There is more to cancer than the colour pink

If I asked you what the colour was for appendix cancer or oesophageal cancer – would you know?

But I bet you know what the colour is for breast cancer, right? You can’t move during October for all things pink!!! The month is often referred to as “Pinktober” as companies try to cash in, sorry, help raise awareness of breast cancer by turning their products pink – a consumer fest of pinkiefied products! Seemingly anything and everything gets a pink ribbon slapped on it and people part with their money in the belief that they are helping to cure cancer! Thankfully, many people these days, especially cancer patients themselves, are starting to see through the pink wash and see how this kind of thing trivialises cancer; whilst it may focus attention on breast cancer awareness, it does very little to raise awareness of other cancers.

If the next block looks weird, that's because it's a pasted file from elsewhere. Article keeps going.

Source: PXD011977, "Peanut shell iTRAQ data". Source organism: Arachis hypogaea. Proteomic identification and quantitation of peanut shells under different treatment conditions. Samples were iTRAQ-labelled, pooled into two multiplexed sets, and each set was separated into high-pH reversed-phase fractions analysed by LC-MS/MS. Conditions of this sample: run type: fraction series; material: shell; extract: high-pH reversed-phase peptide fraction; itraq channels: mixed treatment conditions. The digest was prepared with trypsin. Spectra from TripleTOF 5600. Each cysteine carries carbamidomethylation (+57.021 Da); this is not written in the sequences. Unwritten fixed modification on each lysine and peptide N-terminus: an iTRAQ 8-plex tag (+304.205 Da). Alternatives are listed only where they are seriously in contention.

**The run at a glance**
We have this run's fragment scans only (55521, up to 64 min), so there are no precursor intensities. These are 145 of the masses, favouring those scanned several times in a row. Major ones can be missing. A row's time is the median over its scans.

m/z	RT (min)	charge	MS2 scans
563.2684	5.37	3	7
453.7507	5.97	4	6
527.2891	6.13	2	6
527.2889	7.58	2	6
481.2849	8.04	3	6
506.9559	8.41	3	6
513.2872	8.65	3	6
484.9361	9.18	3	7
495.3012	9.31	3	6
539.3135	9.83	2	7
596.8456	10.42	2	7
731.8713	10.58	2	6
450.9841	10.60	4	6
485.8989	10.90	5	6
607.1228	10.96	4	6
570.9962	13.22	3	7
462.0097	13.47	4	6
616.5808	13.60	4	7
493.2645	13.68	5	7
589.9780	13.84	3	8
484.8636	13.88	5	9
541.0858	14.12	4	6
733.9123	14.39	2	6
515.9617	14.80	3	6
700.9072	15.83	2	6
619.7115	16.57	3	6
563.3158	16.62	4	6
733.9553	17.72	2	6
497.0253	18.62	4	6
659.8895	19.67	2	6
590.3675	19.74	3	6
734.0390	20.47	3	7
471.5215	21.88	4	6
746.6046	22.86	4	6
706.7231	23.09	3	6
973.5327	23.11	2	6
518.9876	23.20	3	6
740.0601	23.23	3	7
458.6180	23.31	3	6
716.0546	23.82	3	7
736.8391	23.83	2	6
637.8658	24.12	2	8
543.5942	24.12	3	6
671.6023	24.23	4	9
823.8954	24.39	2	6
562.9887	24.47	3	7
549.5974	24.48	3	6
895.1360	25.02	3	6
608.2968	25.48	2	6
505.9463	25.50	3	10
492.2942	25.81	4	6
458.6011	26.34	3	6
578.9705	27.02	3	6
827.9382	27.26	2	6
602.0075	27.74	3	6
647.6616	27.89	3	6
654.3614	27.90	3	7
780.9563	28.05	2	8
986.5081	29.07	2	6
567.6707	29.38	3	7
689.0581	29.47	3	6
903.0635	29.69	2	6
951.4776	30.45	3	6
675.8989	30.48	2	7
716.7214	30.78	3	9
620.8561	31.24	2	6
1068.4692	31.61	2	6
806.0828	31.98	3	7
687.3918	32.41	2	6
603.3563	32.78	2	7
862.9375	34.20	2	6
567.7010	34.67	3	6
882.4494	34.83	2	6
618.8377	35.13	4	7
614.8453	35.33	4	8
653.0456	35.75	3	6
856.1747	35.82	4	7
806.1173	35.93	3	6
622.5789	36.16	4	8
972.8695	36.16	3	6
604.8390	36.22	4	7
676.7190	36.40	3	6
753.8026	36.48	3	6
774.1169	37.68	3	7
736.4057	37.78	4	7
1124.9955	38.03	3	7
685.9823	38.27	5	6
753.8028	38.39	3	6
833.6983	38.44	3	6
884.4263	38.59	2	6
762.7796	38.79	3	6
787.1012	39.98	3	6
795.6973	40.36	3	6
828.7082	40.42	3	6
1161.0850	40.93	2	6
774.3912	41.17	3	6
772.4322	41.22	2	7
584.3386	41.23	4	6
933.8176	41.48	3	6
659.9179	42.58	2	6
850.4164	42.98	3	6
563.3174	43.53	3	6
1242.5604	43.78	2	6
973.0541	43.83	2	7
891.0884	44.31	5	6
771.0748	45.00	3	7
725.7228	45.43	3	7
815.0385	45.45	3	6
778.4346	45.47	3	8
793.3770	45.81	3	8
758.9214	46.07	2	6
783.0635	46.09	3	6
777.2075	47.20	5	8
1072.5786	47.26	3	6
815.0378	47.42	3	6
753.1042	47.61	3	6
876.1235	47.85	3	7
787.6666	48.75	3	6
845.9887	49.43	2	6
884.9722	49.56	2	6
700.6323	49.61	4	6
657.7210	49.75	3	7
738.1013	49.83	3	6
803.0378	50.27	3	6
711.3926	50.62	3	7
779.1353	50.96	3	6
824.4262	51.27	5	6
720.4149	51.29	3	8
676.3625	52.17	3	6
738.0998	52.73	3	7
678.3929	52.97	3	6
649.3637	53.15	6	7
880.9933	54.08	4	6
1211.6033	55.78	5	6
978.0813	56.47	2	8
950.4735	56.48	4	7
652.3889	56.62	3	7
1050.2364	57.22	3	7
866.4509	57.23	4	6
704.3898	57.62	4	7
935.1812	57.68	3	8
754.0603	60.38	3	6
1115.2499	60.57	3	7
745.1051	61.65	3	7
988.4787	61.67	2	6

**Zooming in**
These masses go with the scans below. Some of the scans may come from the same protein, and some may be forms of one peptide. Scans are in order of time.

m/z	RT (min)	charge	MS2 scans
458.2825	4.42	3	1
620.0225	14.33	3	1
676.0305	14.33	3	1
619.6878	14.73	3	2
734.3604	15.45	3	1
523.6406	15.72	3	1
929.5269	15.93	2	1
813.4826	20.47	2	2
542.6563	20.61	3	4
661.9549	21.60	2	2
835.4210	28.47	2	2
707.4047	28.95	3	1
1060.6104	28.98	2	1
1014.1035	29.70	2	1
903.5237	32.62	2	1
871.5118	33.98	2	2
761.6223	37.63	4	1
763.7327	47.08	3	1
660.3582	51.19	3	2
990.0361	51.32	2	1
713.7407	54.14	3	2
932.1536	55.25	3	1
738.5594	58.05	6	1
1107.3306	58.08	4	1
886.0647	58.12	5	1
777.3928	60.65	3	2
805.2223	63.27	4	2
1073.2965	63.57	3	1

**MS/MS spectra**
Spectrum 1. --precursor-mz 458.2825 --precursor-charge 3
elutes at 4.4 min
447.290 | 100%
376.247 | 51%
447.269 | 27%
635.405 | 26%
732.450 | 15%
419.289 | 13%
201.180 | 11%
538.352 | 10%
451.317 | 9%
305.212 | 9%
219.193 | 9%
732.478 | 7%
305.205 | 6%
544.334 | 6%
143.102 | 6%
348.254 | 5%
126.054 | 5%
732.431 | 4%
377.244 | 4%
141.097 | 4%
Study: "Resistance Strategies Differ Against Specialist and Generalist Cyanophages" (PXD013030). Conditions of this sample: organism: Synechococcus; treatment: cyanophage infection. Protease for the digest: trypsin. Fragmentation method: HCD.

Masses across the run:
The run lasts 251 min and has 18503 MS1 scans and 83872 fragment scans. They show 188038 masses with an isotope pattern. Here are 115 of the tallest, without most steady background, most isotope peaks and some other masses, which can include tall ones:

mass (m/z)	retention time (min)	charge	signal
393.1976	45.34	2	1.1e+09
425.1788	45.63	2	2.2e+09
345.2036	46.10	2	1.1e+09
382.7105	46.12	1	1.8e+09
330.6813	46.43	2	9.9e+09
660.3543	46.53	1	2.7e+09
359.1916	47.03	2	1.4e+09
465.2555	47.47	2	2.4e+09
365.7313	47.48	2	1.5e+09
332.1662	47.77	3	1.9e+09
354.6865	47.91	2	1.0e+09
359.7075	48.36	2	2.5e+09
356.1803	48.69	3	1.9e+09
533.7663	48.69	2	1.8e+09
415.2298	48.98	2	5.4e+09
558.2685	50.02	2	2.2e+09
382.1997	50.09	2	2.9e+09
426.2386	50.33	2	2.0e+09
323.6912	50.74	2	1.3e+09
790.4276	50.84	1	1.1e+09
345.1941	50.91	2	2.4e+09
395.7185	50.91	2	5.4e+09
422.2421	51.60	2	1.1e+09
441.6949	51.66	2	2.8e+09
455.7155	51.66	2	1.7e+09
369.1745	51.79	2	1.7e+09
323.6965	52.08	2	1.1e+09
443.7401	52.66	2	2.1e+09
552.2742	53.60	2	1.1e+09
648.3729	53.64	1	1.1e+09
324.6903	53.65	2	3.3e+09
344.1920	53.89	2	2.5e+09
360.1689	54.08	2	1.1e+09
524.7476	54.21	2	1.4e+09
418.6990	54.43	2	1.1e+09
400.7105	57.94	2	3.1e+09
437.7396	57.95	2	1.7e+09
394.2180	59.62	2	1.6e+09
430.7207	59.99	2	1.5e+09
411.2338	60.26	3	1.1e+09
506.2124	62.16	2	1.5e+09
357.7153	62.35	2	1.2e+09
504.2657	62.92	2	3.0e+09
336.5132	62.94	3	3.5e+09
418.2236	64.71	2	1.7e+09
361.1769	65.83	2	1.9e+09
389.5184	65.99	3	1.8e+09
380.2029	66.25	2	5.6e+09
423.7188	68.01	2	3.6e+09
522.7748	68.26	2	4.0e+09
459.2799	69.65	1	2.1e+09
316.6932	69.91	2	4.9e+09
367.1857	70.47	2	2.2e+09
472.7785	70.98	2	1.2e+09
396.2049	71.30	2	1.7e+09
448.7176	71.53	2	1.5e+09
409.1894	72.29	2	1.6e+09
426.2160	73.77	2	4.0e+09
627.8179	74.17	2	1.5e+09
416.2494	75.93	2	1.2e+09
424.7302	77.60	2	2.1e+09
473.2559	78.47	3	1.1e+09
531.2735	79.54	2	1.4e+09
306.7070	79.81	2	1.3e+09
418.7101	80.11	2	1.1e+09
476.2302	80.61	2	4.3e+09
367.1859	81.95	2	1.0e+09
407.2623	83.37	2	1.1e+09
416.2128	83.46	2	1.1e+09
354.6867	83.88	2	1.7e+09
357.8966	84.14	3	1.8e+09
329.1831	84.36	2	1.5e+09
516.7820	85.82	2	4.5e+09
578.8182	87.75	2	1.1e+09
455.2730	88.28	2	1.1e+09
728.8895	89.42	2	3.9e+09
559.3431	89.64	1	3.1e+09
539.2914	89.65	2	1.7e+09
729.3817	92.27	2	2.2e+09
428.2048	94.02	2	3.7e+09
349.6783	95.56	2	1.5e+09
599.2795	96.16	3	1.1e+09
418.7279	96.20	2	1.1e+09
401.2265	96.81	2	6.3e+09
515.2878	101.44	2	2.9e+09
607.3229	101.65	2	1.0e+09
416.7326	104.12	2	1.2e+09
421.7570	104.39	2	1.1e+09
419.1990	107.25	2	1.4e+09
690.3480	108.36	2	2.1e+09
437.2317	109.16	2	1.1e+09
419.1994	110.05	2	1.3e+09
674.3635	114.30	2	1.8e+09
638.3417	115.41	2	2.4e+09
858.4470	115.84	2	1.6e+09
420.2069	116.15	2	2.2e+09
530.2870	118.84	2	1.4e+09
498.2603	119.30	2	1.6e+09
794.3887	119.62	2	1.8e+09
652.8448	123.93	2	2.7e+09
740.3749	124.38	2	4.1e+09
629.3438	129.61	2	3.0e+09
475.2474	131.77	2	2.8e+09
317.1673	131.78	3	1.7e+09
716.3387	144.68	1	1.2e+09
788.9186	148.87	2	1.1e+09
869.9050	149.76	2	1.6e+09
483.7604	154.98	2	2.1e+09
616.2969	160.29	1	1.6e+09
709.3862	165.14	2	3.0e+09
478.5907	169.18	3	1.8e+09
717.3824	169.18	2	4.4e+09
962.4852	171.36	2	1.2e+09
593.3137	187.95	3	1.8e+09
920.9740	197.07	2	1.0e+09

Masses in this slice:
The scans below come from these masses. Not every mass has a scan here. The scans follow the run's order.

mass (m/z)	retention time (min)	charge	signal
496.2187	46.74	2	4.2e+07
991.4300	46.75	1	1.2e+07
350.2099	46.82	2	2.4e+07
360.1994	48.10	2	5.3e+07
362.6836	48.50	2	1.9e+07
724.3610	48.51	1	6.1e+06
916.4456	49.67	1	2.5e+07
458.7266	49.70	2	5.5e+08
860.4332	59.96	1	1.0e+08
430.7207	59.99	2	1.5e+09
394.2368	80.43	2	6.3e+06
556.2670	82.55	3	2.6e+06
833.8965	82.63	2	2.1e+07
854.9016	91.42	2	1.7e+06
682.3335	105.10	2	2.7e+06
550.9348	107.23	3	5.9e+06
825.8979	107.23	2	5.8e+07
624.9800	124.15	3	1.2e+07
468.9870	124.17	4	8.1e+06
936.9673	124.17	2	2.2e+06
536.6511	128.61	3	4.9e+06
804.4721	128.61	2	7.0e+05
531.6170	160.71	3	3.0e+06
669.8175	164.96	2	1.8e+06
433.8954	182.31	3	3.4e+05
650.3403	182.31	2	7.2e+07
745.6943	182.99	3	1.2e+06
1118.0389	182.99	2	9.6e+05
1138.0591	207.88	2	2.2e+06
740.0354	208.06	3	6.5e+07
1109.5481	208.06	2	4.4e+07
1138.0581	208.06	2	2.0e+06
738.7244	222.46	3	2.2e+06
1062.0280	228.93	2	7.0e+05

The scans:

Cancer is not something to be marketed like a lipstick or a new mobile phone!

It’s not slick or glossy. People who get cancer don’t look like the airbrushed people you often see in cancer awareness or fundraising advertisements. Some of the highly sexualised images being passed off as breast cancer awareness are often very demeaning to most breast cancer patients. The fact is, whilst breast cancer campaigns may raise awareness, many other cancers are often being ignored. Let me play devil’s advocate here and say, do we need breast cancer campaigns anymore? Don’t women know enough about checking their breasts and getting regular screening? Couldn’t some of the huge budgets that are currently being spent on breast cancer campaigns be spread around a little and help raise awareness of some other cancers like bladder cancer, liver cancer, womb cancer! Ask any cancer patient, and I don’t think you’ll find one that thinks their particular cancer is worse than someone else’s cancer. We are fighting our own battles in our own way. The focus needs to shift from one colour and one month to every month and every colour. People are diagnosed every day of the year with many different cancers and we are all in this fight together. The answer to the question I posed at the start of this piece is amber for appendix cancer and periwinkle for esophageal – so now you do know!

By Kaz Molloy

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